Gage, K. S., and G. D. Nastrom (1986), Theoretical Interpretation of atmospheric wavenumber spectra of wind and temperature observed by commercial aircraft during GASP, J. of the Atmos. Sci., 43, 729-740.

Lovejoy, S., and D. Schertzer (2013), The Weather and  Climate: Emergent Laws and Multifractal Cascades, 496 pp., Cambridge University Press, Cambridge.

Lovejoy, S., D. Schertzer, and A. F. Tuck (2004), Fractal aircraft trajectories and nonclassical turbulent exponents, Physical Review E, 70, 036306-036301-036305.

http://www.physics.mcgill.ca/~gang/eprints/eprintLovejoy/PREtraj.final36306-1.pdf

Lovejoy, S., A. F. Tuck, D. Schertzer, and S. J. Hovde (2009a), Reinterpreting aircraft measurements in anisotropic scaling turbulence, Atmos. Chem. Phys. Discuss., , 9, 3871-3920.

http://www.physics.mcgill.ca/~gang/eprints/eprintLovejoy/neweprint/acp-2008-0616-final.pdf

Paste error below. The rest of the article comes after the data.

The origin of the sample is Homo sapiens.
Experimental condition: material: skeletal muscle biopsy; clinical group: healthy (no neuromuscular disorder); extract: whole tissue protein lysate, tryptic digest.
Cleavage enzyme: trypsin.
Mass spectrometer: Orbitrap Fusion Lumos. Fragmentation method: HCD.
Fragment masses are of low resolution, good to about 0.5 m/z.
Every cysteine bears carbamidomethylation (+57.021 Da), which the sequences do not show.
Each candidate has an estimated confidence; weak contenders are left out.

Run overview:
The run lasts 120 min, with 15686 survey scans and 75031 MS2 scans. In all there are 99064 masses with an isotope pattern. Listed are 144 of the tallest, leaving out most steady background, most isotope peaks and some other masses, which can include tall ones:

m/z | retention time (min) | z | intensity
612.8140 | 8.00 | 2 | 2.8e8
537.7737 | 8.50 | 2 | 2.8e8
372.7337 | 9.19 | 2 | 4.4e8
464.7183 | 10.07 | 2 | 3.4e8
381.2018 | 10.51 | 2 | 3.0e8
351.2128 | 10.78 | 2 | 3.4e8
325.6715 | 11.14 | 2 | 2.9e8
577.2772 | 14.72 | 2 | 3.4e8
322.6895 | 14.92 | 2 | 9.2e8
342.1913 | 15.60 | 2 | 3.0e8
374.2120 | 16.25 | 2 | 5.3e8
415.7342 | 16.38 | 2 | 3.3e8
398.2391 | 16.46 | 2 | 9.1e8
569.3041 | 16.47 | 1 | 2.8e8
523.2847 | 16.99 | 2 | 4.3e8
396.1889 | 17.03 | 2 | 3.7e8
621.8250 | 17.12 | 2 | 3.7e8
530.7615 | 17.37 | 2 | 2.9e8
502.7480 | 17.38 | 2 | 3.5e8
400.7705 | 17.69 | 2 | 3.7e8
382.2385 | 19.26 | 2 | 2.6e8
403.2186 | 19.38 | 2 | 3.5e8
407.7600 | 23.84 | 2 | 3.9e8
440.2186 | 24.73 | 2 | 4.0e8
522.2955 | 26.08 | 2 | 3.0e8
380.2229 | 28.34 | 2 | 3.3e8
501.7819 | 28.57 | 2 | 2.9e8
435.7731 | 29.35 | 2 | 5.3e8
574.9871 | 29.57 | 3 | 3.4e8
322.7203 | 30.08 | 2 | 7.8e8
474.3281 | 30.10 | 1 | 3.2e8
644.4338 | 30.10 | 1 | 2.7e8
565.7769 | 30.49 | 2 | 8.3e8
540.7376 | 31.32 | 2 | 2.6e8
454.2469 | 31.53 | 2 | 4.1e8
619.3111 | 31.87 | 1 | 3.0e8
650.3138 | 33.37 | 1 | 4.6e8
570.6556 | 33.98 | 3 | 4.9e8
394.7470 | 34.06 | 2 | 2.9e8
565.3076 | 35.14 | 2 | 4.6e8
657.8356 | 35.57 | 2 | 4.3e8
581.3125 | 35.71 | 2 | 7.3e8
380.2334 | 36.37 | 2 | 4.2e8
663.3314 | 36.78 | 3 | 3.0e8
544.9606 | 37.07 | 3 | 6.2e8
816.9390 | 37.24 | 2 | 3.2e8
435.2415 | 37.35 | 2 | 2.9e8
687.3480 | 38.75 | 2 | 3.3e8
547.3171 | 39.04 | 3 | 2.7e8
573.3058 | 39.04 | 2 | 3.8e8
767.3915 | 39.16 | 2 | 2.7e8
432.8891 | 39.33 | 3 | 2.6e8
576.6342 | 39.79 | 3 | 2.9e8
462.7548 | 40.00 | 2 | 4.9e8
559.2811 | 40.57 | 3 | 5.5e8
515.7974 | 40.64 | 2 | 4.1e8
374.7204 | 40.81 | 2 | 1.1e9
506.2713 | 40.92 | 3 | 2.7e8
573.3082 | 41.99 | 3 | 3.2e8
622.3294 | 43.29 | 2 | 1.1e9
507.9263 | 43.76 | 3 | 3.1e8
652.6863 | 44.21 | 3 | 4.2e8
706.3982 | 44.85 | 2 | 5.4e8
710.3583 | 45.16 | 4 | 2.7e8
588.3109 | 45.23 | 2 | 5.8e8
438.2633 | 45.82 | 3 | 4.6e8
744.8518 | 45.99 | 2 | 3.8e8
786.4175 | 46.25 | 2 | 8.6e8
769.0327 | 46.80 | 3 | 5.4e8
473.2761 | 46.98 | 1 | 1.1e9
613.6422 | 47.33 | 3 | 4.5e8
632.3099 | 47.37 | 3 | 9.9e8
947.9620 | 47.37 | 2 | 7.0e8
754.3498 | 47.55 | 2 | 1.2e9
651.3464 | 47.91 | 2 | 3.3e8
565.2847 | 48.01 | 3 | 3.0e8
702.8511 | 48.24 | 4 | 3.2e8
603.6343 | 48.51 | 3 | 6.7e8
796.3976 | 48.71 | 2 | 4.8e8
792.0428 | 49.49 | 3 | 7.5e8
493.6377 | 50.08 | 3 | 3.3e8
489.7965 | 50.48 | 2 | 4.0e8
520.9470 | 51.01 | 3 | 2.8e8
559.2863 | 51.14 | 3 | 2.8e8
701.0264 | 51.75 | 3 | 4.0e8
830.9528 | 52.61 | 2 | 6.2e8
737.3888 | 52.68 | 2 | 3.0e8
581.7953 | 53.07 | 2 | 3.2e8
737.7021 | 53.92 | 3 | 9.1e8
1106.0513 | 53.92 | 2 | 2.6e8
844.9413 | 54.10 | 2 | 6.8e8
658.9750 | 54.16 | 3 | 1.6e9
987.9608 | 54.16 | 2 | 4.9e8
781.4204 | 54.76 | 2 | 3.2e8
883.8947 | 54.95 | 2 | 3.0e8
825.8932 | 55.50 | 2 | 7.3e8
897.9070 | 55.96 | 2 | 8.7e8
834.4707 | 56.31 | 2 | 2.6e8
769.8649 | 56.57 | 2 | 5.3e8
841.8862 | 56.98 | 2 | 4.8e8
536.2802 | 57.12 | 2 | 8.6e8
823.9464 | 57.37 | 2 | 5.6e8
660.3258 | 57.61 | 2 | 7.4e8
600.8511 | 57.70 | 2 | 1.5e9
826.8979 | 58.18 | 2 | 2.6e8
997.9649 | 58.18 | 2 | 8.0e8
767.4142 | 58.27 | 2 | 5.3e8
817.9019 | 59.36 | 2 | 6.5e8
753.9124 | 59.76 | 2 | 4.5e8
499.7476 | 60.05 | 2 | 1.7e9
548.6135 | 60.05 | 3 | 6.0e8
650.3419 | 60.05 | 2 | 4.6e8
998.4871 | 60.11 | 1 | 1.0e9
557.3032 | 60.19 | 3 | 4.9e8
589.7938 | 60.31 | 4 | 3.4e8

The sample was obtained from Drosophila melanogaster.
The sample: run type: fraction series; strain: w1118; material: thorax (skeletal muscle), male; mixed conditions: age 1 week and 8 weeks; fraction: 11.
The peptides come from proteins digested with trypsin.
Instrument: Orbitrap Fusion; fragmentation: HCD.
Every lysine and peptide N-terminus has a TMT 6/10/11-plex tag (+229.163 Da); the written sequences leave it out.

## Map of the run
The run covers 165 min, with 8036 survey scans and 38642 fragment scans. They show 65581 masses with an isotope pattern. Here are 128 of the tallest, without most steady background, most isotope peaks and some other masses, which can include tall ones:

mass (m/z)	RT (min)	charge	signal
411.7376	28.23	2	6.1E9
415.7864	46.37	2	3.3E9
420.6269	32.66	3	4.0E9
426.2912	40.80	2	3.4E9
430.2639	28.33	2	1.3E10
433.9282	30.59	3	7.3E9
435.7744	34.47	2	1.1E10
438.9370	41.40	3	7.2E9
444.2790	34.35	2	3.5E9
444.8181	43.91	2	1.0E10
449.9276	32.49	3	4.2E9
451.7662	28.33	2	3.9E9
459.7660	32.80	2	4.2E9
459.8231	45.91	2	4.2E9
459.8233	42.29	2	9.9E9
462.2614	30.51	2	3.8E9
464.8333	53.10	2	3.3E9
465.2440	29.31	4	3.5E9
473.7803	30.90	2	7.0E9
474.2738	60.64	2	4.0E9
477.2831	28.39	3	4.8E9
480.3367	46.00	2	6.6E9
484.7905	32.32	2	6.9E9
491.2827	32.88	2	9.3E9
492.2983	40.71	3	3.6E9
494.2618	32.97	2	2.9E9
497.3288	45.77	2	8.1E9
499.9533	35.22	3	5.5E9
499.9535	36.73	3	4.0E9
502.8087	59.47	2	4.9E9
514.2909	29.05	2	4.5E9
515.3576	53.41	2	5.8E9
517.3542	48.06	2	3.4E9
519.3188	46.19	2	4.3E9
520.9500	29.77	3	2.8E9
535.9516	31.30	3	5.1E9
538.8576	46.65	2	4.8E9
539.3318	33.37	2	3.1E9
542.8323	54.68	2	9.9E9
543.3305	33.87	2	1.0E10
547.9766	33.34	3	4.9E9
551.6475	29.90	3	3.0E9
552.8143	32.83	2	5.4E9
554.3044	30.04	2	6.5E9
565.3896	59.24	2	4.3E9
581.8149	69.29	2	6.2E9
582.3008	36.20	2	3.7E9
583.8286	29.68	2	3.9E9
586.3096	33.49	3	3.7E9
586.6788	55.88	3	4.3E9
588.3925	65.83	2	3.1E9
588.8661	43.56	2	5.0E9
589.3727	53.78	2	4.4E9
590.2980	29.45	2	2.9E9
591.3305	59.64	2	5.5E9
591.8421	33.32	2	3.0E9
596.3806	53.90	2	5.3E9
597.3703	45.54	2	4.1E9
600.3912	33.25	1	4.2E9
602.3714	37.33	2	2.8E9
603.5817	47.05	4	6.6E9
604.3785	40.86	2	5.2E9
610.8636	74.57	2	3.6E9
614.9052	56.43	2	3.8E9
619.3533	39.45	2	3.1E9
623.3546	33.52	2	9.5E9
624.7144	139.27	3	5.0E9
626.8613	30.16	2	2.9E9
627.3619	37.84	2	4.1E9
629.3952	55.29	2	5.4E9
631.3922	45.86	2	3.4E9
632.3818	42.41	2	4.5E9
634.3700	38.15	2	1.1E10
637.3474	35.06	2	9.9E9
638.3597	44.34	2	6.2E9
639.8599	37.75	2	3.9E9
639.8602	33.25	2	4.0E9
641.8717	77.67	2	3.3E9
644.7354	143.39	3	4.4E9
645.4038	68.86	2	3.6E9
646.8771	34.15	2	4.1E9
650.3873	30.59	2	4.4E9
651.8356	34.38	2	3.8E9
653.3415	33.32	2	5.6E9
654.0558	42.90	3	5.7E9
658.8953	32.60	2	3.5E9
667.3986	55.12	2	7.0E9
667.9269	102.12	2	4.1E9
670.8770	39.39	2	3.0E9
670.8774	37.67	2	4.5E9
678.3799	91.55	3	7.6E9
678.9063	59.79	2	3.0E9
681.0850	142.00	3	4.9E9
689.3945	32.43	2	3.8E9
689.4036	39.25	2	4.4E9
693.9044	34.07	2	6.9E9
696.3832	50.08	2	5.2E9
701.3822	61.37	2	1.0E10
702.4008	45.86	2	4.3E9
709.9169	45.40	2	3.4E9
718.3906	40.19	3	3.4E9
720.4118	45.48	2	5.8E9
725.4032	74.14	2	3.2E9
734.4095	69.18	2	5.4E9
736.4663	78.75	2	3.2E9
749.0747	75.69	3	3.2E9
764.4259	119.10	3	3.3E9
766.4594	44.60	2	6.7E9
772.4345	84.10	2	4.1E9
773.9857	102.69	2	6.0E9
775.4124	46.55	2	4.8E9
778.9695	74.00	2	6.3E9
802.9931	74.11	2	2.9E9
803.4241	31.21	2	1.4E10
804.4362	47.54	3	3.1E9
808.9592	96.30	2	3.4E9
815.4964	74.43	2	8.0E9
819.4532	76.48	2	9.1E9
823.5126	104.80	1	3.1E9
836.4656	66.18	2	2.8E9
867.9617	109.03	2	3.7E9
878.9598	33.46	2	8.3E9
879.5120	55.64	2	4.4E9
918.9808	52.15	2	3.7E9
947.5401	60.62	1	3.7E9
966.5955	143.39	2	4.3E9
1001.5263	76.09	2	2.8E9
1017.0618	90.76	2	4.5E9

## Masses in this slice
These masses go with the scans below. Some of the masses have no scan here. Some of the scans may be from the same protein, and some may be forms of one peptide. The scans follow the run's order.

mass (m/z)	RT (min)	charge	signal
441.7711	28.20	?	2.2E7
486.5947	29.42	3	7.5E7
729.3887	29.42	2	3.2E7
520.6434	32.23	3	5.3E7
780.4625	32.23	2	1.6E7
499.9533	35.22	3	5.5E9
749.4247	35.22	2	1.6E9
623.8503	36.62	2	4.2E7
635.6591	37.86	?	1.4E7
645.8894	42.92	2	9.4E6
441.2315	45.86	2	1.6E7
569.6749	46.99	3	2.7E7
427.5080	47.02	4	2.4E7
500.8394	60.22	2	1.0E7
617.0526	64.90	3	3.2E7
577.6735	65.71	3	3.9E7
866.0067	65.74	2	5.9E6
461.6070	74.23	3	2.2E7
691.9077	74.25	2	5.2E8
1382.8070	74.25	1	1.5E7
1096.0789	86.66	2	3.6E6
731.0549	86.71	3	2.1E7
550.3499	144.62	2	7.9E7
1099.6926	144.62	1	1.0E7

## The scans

Lovejoy, S., A. F. Tuck, S. J. Hovde, and D. Schertzer (2009b), The vertical cascade structure of the atmosphere and multifractal drop sonde outages, J. Geophy. Res., 114, D07111, doi:07110.01029/02008JD010651.

http://www.physics.mcgill.ca/~gang/eprints/eprintLovejoy/neweprint/jgr.vertical.cascades.final.2008JD010651-2.pdf

Pinel, J., S. Lovejoy, D. Schertzer, and A. F. Tuck (2012), Joint horizontal – vertical anisotropic scaling, isobaric and isoheight wind statistics from aircraft data, Geophys. Res. Lett., 39, L11803 doi: 10.1029/2012GL051698.

http://www.physics.mcgill.ca/~gang/eprints/eprintLovejoy/neweprint/Pinel.GRL.2012GL051689.final2.pdf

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About the Author: Shaun Lovejoy

Shaun Lovejoy is the co-author of The Weather and Climate: Emergent Laws and Multifractal Cascades (2013). Lovejoy is Professor of Phys...